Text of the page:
How the Affordable Care Act is Impacting Utah

Posted on Tuesday, August 11, 2015
How the Affordable Care Act is Impacting Utah
The Affordable Care Act (ACA) was one of the most controversial pieces of legislation in the history of the United States, and many states' residents were strongly against the ACA being passed into law. In Utah, many residents and businesses complained about the bill, saying how they wouldn't participate with the law, and therefore most experts assumed that Utahns weren't going to sign up for the ACA in large numbers. However, what actually happened in Utah was shocking, and would set a precedent for the rest of the nation. As soon as the marketplace opened for the ACA, residents of Utah showed up in large groups, flooded the website, and began to sign up for coverage. Because of this trend, experts are predicting that thousands upon thousands of other uninsured Utahns will end up enrolling in the ACA throughout 2015 and get insurance coverage.

Breaking the ACA Down 

In its first year of operation, 85,000 people from Utah signed up for the ACA, which is roughly 30,000 more than predicted. According to Jason Stevenson, the education and communication director for the Utah Health Policy Report, no one expected such an outcome. “We weren't sure there would be a demand for this in Utah,” he said. “But demand was huge.” However, officials in Utah should have seen the writing on the wall. In the nation at large, the national average for people holding insurance via group insurance with an employer is just under 50%. In Utah, it's over 60%. In hindsight, it is rather clear that Utahns like their health coverage.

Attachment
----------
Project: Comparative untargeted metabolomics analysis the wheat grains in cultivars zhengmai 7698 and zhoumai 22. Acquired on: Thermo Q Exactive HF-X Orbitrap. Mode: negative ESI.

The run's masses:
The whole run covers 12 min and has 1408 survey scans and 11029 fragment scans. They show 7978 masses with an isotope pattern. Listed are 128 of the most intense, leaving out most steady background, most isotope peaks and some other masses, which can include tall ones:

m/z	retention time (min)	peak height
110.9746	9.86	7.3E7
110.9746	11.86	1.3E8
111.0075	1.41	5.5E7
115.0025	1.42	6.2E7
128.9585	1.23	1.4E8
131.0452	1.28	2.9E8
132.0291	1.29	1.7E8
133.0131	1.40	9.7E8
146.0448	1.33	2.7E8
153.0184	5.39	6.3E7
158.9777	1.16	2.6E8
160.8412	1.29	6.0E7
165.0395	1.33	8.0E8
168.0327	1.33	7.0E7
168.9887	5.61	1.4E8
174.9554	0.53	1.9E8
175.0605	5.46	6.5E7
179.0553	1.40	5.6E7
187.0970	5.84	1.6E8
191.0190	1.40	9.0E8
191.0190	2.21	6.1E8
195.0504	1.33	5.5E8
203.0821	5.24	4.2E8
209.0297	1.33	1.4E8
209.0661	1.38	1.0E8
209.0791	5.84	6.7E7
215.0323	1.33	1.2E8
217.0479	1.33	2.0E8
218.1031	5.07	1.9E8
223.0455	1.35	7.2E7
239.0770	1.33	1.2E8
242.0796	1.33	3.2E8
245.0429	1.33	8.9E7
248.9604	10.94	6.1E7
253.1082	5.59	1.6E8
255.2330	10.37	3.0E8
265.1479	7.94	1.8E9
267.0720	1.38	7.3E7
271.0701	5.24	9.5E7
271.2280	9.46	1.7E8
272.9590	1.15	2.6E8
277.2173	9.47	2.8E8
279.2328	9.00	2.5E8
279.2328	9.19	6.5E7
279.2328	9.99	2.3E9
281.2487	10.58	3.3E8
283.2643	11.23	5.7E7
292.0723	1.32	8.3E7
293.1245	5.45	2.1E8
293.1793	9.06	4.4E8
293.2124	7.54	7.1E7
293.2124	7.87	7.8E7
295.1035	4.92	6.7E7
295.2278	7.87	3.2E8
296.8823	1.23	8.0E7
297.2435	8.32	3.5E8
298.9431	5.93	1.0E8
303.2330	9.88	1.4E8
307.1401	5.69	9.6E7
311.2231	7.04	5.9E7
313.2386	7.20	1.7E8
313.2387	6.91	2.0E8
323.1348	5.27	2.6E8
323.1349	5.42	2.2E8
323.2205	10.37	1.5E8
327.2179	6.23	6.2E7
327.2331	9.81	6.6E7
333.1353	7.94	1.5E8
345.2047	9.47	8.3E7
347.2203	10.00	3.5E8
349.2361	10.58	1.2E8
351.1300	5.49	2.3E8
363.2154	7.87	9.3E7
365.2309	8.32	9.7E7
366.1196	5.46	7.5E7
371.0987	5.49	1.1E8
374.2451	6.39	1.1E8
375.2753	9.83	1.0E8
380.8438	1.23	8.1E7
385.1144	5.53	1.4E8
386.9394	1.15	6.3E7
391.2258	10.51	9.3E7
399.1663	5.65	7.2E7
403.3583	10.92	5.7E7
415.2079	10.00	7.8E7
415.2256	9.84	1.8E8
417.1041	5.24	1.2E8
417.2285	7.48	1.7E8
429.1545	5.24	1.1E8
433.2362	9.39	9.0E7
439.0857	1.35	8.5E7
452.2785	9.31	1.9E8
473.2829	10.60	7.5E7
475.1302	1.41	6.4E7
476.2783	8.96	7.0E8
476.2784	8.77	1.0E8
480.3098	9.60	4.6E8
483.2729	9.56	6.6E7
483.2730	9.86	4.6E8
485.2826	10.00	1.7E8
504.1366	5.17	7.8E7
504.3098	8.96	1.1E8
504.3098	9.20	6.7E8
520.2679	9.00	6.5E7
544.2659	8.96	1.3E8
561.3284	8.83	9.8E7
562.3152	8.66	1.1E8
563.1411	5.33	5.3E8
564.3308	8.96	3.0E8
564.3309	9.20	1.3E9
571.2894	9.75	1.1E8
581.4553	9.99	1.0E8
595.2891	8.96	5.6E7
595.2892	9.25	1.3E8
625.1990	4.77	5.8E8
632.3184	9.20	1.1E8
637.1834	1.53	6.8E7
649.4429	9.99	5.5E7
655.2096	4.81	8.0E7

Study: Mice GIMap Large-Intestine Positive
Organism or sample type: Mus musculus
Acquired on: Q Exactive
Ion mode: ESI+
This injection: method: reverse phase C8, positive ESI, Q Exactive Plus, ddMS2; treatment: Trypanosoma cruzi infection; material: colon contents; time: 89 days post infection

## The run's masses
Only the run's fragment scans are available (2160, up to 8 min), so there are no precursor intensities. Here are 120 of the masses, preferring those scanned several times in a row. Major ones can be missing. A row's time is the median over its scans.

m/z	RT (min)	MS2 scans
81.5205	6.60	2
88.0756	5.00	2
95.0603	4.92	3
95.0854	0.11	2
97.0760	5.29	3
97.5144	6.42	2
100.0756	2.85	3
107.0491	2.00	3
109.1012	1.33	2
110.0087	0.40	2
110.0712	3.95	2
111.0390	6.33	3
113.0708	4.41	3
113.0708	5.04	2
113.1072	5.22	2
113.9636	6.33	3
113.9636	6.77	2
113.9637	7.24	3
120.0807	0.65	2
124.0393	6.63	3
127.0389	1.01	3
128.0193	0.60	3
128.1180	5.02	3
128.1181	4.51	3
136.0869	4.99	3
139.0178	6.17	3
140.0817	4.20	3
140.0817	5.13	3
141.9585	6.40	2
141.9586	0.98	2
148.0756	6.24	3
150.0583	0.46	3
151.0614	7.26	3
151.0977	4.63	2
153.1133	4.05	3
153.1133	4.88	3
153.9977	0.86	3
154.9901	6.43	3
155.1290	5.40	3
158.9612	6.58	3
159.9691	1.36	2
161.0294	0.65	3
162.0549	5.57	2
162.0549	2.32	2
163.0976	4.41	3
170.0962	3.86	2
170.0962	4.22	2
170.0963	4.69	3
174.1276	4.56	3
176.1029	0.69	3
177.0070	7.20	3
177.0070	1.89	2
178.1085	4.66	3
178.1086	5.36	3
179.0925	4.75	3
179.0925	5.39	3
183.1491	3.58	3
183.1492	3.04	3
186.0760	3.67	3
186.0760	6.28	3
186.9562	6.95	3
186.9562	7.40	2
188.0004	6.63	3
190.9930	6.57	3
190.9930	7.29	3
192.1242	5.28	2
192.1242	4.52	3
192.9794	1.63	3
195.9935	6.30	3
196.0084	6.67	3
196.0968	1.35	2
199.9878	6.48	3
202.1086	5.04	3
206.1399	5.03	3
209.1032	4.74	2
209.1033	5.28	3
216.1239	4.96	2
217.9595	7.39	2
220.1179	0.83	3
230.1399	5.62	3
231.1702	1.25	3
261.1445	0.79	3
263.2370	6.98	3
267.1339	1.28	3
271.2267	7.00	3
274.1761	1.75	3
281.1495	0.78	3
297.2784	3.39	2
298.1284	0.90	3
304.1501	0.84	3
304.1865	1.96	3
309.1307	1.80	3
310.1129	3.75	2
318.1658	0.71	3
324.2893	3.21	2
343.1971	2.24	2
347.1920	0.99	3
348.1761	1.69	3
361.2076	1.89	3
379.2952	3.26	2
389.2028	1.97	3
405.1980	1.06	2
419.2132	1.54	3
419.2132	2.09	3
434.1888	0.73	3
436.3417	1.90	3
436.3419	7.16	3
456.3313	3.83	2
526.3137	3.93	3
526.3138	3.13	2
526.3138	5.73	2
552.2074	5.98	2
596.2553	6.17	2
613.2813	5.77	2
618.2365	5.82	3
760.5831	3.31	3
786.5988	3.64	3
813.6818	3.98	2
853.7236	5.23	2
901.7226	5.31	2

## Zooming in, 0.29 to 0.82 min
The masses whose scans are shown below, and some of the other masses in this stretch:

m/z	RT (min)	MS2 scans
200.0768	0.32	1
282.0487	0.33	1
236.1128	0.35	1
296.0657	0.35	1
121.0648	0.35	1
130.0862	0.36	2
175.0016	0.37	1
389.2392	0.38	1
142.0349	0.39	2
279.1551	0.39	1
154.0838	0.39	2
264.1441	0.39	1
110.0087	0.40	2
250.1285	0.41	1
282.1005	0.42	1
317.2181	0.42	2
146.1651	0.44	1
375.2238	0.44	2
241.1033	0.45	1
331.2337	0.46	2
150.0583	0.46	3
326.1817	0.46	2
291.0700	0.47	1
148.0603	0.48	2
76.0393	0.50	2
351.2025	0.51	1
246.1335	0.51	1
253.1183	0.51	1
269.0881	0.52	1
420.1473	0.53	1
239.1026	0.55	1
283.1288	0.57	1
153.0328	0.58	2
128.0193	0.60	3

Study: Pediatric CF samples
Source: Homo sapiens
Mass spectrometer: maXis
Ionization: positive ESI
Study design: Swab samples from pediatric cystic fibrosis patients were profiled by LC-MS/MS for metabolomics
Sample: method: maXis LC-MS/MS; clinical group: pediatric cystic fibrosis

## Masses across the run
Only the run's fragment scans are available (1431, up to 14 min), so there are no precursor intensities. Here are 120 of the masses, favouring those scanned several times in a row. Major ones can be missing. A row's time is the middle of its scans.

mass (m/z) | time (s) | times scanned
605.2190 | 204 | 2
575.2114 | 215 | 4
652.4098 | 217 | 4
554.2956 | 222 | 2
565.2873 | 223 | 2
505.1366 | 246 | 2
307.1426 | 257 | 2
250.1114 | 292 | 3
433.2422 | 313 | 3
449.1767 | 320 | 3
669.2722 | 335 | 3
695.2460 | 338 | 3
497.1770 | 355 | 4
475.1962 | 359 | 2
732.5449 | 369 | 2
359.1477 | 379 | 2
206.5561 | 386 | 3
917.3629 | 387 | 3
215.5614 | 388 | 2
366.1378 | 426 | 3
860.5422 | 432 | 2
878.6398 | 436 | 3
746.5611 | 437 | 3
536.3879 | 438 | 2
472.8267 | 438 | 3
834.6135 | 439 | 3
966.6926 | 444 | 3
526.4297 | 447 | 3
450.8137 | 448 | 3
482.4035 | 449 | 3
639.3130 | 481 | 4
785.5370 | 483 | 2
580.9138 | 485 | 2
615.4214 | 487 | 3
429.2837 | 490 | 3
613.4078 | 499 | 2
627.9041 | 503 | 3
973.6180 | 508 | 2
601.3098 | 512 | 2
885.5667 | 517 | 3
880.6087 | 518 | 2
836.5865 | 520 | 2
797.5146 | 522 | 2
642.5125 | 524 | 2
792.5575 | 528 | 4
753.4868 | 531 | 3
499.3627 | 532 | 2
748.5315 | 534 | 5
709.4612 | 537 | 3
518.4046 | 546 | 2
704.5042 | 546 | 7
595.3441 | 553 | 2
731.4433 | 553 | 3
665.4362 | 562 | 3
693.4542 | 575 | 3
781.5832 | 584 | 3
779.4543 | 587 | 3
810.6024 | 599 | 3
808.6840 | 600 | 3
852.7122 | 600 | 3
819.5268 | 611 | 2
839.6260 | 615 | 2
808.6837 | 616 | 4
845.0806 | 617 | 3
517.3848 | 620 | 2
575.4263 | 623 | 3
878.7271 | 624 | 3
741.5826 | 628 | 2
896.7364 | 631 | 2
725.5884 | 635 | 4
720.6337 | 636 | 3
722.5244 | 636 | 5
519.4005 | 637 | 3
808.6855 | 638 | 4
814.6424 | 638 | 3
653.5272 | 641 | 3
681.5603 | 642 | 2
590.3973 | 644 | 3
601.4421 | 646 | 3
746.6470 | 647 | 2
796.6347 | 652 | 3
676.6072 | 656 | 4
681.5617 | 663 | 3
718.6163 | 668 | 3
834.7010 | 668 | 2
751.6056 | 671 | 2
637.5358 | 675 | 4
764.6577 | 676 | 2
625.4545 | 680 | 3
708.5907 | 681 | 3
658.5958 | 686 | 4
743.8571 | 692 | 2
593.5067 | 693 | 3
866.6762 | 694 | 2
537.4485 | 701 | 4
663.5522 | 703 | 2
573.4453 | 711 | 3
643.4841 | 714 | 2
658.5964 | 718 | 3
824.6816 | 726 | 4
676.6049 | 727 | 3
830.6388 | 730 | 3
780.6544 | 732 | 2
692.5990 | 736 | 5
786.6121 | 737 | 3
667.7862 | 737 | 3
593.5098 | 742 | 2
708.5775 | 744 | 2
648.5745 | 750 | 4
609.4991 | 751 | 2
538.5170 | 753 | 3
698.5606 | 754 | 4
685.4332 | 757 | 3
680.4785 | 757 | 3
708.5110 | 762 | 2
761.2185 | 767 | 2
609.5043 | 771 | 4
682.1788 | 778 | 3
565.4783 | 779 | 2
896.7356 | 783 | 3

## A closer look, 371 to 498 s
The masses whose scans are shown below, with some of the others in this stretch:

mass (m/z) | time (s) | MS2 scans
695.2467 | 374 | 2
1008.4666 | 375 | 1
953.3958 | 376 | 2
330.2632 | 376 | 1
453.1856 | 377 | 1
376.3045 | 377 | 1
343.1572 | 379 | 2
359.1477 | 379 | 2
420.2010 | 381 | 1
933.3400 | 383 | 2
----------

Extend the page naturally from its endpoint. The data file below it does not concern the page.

But then there's the curve ball that Utah is dealing with, as in the type of person who signed up for the ACA. Nationwide, the consensus was that it would be older people and those with pre-existing conditions signing up in droves. And while Utah did have its fair share of those, most of the people who signed up in the state were younger people. This is who comprised the bulk of new enrollees to the ACA. Most of these younger people were hard-working individuals who simply didn't quality for group-based insurance under an employer due to their line of work. This was really driven home by the enrollment numbers in Daybreak, which is an area in Utah comprised almost entirely of younger working families.